Rabies to the Rescue

Vesicular stomatitis virus attacks sarcomas

/ Author:  / Reviewed by: Joseph V. Madia, MD

(RxWiki News) A virus that's in the rabies family holds promise in fighting a rare but lethal form of cancer found in children and young adults. Yale University researchers are working with this virus as a potential treatment.

New research has discovered that the vesicular stomatitis virus (VSV) seeks out, attacks and destroys soft tissue sarcomas. Previous animal studies found VSV works in a similar fashion against brain cancer tumors.

"A rabies-like virus may be used to treat soft tissue sarcomas."

Soft tissue sarcomas are cancers of the connective tissues. Muscles, tendons, fat, blood vessels, and nerves are some of the areas this cancer can appear.

While sarcomas are relatively rare, they make up 15 percent of childhood cancers, and about a third of patients don't live five years after diagnosis.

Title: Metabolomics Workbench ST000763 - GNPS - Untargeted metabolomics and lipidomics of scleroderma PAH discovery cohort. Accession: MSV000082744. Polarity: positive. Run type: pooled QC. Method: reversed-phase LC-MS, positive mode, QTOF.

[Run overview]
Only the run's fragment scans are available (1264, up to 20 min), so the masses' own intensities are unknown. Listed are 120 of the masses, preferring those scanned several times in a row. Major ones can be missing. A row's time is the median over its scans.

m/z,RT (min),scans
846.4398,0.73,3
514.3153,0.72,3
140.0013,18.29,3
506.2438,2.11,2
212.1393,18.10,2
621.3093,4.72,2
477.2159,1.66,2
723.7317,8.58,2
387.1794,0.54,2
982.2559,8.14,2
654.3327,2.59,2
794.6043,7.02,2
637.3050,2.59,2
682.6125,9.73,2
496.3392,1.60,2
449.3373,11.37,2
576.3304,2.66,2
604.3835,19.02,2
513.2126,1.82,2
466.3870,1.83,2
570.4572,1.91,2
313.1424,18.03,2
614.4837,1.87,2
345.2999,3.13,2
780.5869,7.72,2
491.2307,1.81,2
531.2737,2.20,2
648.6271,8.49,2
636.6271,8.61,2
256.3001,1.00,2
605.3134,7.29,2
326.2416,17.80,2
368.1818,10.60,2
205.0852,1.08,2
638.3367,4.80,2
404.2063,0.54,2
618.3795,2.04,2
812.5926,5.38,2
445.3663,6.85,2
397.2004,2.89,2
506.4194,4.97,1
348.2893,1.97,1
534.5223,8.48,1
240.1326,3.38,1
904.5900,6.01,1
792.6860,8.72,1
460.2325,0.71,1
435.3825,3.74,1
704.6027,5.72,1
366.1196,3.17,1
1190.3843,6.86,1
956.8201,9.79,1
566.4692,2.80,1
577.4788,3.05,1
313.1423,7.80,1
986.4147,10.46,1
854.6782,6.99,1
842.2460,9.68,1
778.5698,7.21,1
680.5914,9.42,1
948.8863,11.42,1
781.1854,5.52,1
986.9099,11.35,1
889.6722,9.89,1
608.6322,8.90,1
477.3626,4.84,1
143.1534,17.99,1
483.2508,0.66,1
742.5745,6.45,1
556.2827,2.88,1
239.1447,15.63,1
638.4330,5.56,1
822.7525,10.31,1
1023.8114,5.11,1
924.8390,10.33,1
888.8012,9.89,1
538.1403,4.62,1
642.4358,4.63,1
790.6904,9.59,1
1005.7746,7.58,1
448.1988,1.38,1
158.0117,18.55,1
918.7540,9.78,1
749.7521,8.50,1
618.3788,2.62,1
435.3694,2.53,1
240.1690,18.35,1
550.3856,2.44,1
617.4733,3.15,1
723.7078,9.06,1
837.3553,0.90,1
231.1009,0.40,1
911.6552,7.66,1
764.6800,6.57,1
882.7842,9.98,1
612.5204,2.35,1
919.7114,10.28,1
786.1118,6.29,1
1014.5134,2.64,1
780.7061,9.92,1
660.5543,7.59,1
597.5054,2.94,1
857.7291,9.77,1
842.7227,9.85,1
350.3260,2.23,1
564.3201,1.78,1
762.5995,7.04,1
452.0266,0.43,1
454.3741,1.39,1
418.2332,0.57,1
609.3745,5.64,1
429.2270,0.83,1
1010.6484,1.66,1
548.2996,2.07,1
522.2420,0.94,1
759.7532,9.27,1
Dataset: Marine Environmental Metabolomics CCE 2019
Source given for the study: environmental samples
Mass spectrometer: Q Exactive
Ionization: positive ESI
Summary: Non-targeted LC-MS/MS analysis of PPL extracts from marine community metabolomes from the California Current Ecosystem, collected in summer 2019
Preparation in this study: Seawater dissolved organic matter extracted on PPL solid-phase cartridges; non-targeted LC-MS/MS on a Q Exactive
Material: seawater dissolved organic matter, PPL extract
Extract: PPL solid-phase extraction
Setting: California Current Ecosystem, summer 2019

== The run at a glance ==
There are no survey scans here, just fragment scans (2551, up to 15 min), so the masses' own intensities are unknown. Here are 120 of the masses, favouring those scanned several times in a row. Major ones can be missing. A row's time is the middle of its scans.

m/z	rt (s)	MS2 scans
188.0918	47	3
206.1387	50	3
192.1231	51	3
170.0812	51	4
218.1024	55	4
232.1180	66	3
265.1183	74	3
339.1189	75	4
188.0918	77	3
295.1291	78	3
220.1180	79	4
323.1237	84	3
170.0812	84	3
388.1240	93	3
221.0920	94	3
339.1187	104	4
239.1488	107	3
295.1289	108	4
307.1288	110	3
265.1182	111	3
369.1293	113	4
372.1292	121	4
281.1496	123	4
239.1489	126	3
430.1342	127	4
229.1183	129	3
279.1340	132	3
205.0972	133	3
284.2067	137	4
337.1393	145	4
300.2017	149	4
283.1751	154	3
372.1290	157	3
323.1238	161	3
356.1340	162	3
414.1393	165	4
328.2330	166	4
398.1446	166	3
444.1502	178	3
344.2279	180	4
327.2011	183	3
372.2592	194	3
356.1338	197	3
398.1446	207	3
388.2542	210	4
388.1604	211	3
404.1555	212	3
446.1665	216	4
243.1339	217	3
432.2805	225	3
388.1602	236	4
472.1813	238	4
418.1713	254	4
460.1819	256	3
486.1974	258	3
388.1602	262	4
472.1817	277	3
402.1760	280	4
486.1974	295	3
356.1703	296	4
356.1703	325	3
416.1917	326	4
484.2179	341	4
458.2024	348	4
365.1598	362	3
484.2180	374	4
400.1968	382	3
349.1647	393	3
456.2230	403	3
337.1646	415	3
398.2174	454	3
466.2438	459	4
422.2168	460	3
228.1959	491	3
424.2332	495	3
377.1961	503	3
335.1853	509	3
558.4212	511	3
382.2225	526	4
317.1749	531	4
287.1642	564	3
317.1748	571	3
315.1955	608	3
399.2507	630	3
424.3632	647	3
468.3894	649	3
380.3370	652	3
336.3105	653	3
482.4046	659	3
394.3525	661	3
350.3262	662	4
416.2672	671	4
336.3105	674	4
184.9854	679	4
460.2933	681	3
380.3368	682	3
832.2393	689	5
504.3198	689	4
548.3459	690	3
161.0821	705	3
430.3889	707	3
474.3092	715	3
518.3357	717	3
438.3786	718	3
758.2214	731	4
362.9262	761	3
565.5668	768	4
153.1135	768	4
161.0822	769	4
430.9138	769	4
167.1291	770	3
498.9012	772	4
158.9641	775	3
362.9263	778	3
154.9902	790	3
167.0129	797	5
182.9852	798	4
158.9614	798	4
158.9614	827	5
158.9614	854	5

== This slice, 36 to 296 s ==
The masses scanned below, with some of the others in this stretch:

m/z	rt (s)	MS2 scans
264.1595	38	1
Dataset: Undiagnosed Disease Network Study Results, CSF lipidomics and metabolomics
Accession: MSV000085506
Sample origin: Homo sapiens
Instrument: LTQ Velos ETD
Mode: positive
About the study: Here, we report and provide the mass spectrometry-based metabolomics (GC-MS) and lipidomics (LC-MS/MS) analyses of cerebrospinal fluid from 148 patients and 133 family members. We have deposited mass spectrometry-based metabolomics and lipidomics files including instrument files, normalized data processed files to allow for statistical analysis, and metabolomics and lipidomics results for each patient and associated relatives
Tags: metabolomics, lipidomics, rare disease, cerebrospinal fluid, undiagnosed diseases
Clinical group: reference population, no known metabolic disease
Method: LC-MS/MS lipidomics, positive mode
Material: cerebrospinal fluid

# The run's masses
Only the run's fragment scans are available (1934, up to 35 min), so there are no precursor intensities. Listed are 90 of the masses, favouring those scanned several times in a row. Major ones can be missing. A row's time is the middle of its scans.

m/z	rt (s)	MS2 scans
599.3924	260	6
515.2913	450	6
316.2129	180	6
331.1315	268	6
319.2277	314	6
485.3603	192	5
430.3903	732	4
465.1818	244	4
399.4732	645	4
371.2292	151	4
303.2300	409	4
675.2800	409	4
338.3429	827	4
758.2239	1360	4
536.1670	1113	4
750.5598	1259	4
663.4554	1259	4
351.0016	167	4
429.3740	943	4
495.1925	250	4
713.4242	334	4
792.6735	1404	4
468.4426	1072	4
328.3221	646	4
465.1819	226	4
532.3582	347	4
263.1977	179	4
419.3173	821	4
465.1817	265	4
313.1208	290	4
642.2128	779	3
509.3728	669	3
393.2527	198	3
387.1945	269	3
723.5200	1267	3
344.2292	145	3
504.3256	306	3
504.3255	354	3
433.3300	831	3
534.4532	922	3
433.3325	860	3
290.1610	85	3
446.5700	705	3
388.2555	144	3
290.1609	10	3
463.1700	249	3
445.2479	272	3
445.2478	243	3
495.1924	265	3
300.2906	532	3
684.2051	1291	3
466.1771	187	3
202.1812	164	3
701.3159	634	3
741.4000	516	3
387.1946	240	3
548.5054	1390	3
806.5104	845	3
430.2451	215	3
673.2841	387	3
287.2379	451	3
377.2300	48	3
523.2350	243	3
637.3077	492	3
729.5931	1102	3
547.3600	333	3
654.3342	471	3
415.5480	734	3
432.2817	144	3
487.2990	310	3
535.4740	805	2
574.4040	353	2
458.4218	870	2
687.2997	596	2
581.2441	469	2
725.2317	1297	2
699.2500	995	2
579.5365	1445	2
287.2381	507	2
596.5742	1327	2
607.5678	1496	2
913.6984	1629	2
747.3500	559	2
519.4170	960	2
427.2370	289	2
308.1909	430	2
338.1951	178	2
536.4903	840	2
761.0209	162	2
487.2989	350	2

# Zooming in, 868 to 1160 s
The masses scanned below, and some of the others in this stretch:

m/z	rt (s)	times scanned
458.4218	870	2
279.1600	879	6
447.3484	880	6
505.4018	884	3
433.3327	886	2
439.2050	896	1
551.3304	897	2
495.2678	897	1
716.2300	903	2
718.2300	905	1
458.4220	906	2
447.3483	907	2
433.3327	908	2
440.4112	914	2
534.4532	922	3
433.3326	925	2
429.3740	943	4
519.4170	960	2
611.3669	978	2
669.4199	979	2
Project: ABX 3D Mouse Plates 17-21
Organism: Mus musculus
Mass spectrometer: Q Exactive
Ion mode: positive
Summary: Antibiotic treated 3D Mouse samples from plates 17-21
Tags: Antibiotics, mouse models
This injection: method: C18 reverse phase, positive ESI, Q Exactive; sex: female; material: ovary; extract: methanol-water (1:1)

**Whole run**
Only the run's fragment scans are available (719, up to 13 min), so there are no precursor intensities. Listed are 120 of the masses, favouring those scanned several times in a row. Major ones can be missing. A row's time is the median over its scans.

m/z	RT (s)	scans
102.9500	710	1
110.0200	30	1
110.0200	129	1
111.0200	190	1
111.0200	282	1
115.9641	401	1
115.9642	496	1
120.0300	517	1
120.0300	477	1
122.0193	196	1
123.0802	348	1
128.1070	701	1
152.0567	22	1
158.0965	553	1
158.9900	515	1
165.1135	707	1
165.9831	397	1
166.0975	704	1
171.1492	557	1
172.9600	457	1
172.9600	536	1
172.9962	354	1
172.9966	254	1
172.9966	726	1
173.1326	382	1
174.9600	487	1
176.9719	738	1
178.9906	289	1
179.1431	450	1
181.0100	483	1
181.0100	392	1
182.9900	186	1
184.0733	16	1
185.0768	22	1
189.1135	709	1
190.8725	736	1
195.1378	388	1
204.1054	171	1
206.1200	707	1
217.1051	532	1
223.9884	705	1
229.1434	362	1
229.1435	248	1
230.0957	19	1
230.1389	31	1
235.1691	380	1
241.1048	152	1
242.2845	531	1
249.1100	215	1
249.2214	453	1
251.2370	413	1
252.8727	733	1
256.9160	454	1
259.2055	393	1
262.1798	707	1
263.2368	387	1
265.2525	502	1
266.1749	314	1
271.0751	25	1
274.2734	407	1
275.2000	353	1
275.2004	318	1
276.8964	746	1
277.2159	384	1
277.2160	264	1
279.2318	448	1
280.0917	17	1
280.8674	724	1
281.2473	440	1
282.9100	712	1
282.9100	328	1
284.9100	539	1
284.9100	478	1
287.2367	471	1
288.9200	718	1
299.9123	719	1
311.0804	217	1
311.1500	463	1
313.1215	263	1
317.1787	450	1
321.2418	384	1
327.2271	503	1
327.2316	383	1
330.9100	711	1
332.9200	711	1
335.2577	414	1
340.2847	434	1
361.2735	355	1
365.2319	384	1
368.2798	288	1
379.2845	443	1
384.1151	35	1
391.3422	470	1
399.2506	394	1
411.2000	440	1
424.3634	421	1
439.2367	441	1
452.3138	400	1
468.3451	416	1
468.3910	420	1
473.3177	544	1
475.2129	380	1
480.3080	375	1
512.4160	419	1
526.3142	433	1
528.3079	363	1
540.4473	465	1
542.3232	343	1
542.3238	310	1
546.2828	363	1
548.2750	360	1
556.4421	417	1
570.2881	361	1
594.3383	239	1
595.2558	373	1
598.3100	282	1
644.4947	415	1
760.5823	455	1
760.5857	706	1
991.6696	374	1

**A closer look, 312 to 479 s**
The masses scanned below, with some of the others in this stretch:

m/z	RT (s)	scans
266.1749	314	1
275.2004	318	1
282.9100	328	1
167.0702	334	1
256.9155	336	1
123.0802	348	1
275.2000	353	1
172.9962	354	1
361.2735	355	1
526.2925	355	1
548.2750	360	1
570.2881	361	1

For this study, investigators used both VSV and an enhanced version of the virus (VSV-rp30a) to target and kill 13 different sarcomas. Both viruses worked in the mouse models.

Researchers also looked at VSV-rp30a as a means of stopping tumor growth. They reported that one injection of the virus halted  growth of the tumors which usually grew 11-fold.

Findings from this study are reported in the Journal of Virology.

Reviewed by: 
Review Date: 
August 31, 2011
Last Updated:
October 21, 2012